Wilson, T. (2015) Doctoral thesis. Royal Holloway, University of London [ONS LS]
Other information: Abstract:
This thesis addresses questions in the field of Family Economics regarding the effect of education on teenage motherhood and choice of spouse, and the influence of local labour market conditions on domestic violence.
The first part of the thesis presents evidence regarding the effect of education policy on teenage fertility. Chapter 1 analyses the impact of an exogenous increase to education, induced by a legislative change to the minimal schooling requirement, on the propensity for early motherhood. The findings indicate strong evidence that the schooling reform had a substantial downwards impact on adolescent fertility, which persisted beyond the new compulsory school leaving age. The second chapter presents an evaluation of the Education Maintenance Allowance, a conditional cash transfer program implemented to increase the post-compulsory education participation rates of young people from disadvantaged families. The results reveal that the programme was successful at increasing participation rates, with a stronger response observed for teenage boys. This increase in participation had a significant impact on teenage motherhood, driven equally by a decline in the number of conceptions and an increase in the abortion rate. Weaker, but suggestive evidence is found that the programme mitigated youth crime.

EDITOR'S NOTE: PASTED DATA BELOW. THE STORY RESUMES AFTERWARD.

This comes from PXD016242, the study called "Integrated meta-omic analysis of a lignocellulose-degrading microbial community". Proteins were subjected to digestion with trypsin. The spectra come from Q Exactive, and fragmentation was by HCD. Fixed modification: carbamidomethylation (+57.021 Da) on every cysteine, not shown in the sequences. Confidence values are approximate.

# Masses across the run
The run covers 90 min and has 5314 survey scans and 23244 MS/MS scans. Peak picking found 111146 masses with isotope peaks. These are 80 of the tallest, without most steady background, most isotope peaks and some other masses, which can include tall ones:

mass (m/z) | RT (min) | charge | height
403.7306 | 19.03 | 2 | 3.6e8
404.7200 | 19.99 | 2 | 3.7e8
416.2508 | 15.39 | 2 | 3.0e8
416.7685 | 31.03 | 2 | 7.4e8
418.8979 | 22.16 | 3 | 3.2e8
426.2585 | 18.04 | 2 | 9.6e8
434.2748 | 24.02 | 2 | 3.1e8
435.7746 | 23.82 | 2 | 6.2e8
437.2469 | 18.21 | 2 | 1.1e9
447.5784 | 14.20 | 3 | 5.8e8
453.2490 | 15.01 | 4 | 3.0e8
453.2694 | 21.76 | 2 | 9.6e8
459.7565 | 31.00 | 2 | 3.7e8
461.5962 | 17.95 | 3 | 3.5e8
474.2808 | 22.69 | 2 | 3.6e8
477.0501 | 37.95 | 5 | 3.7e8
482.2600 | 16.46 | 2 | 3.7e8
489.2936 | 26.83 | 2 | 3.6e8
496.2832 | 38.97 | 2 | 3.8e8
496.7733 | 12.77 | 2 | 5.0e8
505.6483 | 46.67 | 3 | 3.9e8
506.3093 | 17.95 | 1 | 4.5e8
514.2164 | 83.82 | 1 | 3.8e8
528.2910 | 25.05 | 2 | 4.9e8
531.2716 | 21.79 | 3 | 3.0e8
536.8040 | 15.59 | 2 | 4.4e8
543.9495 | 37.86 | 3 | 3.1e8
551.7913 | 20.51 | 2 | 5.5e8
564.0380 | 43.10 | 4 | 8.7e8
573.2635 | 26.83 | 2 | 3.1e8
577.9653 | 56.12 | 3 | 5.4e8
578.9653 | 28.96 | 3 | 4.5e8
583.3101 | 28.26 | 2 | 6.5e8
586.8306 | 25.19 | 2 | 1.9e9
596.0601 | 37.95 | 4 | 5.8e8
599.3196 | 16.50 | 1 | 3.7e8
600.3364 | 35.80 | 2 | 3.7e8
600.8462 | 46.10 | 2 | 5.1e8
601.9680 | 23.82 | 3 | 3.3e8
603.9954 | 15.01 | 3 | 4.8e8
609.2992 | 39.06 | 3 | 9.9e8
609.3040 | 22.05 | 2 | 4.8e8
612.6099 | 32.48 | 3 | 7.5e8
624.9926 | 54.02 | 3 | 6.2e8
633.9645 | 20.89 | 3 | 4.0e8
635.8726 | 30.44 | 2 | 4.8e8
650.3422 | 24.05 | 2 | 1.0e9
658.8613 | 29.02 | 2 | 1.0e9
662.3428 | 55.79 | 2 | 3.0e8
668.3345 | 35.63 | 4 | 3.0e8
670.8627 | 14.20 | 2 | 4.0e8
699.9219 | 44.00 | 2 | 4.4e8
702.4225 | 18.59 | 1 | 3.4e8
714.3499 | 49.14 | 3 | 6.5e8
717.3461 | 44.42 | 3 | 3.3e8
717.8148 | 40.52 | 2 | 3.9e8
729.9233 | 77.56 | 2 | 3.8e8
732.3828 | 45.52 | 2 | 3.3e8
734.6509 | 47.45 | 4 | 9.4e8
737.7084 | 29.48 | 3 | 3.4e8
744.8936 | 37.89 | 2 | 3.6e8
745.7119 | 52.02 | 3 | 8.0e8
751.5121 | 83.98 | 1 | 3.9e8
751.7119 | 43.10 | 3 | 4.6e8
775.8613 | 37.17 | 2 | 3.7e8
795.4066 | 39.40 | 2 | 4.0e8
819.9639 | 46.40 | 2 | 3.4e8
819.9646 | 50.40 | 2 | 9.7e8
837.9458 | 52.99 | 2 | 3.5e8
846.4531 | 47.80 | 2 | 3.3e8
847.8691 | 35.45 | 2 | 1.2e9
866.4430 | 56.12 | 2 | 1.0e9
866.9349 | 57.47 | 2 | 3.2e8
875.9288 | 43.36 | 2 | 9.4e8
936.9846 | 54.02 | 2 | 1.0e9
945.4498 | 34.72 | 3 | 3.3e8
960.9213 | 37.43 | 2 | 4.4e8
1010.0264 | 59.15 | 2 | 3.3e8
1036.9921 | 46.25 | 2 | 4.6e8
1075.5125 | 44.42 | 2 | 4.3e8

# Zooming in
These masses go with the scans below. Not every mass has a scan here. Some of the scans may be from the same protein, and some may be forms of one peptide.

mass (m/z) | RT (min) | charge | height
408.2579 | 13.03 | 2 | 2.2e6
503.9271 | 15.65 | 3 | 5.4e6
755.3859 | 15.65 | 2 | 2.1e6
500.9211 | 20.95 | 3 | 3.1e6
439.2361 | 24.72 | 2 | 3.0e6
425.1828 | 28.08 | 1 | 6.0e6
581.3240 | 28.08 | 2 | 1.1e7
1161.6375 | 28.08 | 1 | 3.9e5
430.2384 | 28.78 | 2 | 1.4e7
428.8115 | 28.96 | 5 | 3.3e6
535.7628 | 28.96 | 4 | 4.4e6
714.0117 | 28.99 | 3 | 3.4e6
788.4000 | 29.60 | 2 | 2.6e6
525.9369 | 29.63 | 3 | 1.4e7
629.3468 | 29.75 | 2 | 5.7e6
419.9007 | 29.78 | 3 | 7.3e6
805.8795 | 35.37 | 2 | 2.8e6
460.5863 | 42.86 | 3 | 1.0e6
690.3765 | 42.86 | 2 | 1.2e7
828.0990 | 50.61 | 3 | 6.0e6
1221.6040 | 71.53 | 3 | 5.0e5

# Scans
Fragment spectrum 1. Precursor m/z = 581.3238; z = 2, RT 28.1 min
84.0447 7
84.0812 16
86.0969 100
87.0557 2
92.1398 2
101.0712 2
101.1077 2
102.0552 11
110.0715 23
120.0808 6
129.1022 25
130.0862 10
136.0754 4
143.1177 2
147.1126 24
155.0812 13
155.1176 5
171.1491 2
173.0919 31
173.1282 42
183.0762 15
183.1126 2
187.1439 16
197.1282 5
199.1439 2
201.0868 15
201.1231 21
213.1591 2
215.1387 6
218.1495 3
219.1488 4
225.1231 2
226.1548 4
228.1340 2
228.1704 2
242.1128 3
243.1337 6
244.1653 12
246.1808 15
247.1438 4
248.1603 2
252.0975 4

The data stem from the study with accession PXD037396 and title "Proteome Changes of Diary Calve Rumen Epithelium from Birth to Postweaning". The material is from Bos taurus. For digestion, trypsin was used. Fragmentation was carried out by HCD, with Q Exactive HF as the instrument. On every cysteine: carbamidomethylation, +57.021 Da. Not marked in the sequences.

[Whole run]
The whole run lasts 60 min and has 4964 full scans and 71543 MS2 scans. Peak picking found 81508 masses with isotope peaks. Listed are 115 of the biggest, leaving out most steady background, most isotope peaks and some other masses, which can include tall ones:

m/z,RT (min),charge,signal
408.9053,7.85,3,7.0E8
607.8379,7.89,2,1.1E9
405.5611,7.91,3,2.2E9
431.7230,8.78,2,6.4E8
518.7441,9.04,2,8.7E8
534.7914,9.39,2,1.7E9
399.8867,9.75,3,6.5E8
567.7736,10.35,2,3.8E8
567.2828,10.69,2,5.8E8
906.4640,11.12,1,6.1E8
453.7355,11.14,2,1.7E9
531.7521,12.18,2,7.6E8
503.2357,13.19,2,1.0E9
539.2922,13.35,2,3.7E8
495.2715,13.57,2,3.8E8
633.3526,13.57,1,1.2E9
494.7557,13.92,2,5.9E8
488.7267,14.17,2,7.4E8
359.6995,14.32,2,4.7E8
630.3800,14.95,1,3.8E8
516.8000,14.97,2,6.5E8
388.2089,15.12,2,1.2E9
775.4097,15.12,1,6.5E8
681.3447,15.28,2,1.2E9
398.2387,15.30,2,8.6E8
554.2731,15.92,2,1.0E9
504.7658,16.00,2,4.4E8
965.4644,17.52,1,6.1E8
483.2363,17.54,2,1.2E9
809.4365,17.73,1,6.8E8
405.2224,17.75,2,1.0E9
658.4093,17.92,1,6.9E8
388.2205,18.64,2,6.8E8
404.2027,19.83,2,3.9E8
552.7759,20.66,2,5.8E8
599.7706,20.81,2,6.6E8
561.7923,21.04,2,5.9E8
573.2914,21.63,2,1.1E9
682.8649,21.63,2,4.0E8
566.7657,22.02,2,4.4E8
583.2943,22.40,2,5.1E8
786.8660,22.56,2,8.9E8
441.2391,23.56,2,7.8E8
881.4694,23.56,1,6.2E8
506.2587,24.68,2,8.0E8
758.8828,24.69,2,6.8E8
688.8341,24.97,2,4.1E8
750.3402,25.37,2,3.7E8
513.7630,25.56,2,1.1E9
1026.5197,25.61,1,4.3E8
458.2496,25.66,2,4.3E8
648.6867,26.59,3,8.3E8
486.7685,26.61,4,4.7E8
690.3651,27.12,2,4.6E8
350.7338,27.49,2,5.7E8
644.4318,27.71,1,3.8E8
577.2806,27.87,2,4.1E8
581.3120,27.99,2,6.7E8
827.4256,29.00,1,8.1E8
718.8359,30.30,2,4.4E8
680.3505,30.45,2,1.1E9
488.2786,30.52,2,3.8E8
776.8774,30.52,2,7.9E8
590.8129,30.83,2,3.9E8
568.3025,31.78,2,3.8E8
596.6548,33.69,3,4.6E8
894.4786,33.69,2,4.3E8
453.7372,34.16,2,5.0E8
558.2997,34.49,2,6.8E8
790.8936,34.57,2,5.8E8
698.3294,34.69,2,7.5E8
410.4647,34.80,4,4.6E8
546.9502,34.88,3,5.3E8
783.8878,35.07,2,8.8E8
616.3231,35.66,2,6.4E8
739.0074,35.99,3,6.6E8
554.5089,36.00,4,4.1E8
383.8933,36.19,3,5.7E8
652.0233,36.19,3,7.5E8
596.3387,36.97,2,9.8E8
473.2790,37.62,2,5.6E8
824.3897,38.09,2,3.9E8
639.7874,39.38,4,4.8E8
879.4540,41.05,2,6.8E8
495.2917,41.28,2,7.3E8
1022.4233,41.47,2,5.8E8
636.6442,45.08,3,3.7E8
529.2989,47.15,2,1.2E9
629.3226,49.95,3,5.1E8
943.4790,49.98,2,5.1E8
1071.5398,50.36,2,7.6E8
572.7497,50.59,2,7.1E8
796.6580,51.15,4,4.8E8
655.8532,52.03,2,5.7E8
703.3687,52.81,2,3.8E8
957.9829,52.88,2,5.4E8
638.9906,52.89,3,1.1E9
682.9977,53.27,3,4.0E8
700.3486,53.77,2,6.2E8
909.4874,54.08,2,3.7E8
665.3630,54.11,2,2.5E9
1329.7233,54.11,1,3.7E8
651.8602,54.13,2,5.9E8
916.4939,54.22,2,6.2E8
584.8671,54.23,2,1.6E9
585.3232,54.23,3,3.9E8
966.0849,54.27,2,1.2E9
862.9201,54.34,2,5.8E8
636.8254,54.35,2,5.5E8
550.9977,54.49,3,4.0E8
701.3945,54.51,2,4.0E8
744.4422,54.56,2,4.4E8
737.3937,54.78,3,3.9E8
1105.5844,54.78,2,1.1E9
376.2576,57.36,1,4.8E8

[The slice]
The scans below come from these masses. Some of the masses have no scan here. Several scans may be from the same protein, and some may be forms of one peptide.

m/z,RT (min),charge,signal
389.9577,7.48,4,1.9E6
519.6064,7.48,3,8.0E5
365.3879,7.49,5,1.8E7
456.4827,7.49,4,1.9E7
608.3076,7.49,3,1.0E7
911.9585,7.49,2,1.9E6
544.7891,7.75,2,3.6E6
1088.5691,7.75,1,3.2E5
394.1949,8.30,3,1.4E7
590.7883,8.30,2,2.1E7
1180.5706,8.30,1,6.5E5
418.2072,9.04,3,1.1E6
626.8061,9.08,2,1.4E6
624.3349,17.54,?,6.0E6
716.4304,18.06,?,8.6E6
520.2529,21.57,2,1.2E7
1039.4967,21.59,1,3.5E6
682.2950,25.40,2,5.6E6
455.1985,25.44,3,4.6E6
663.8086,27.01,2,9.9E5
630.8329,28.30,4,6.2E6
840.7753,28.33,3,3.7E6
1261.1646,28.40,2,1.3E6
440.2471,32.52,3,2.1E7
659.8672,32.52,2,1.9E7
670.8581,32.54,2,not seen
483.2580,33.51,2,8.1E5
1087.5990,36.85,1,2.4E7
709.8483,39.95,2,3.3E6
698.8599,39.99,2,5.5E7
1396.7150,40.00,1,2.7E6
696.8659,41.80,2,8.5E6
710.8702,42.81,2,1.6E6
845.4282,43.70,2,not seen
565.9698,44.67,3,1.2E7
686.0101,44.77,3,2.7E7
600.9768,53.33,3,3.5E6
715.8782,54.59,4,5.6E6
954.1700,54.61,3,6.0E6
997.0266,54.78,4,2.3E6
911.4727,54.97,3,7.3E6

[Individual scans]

The second part of the thesis addresses marriage and partnership questions. The third chapter investigates the impact of an education reform which induced a cohort discontinuity in the level of qualifications received by individuals, and finds that cohorts in the neighbourhood of the reform threshold cannot achieve typical matching patterns. Specifically, spouses choose smaller age gaps and accept differently qualified partners. The fourth and final chapter examines how changes in unemployment affect the incidence of domestic abuse. Combining data on individual experience of intimate partner violence with locally disaggregated labour market data, the analysis shows that a womans propensity to experience partner abuse decreases with male unemployment, but increases with female unemployment.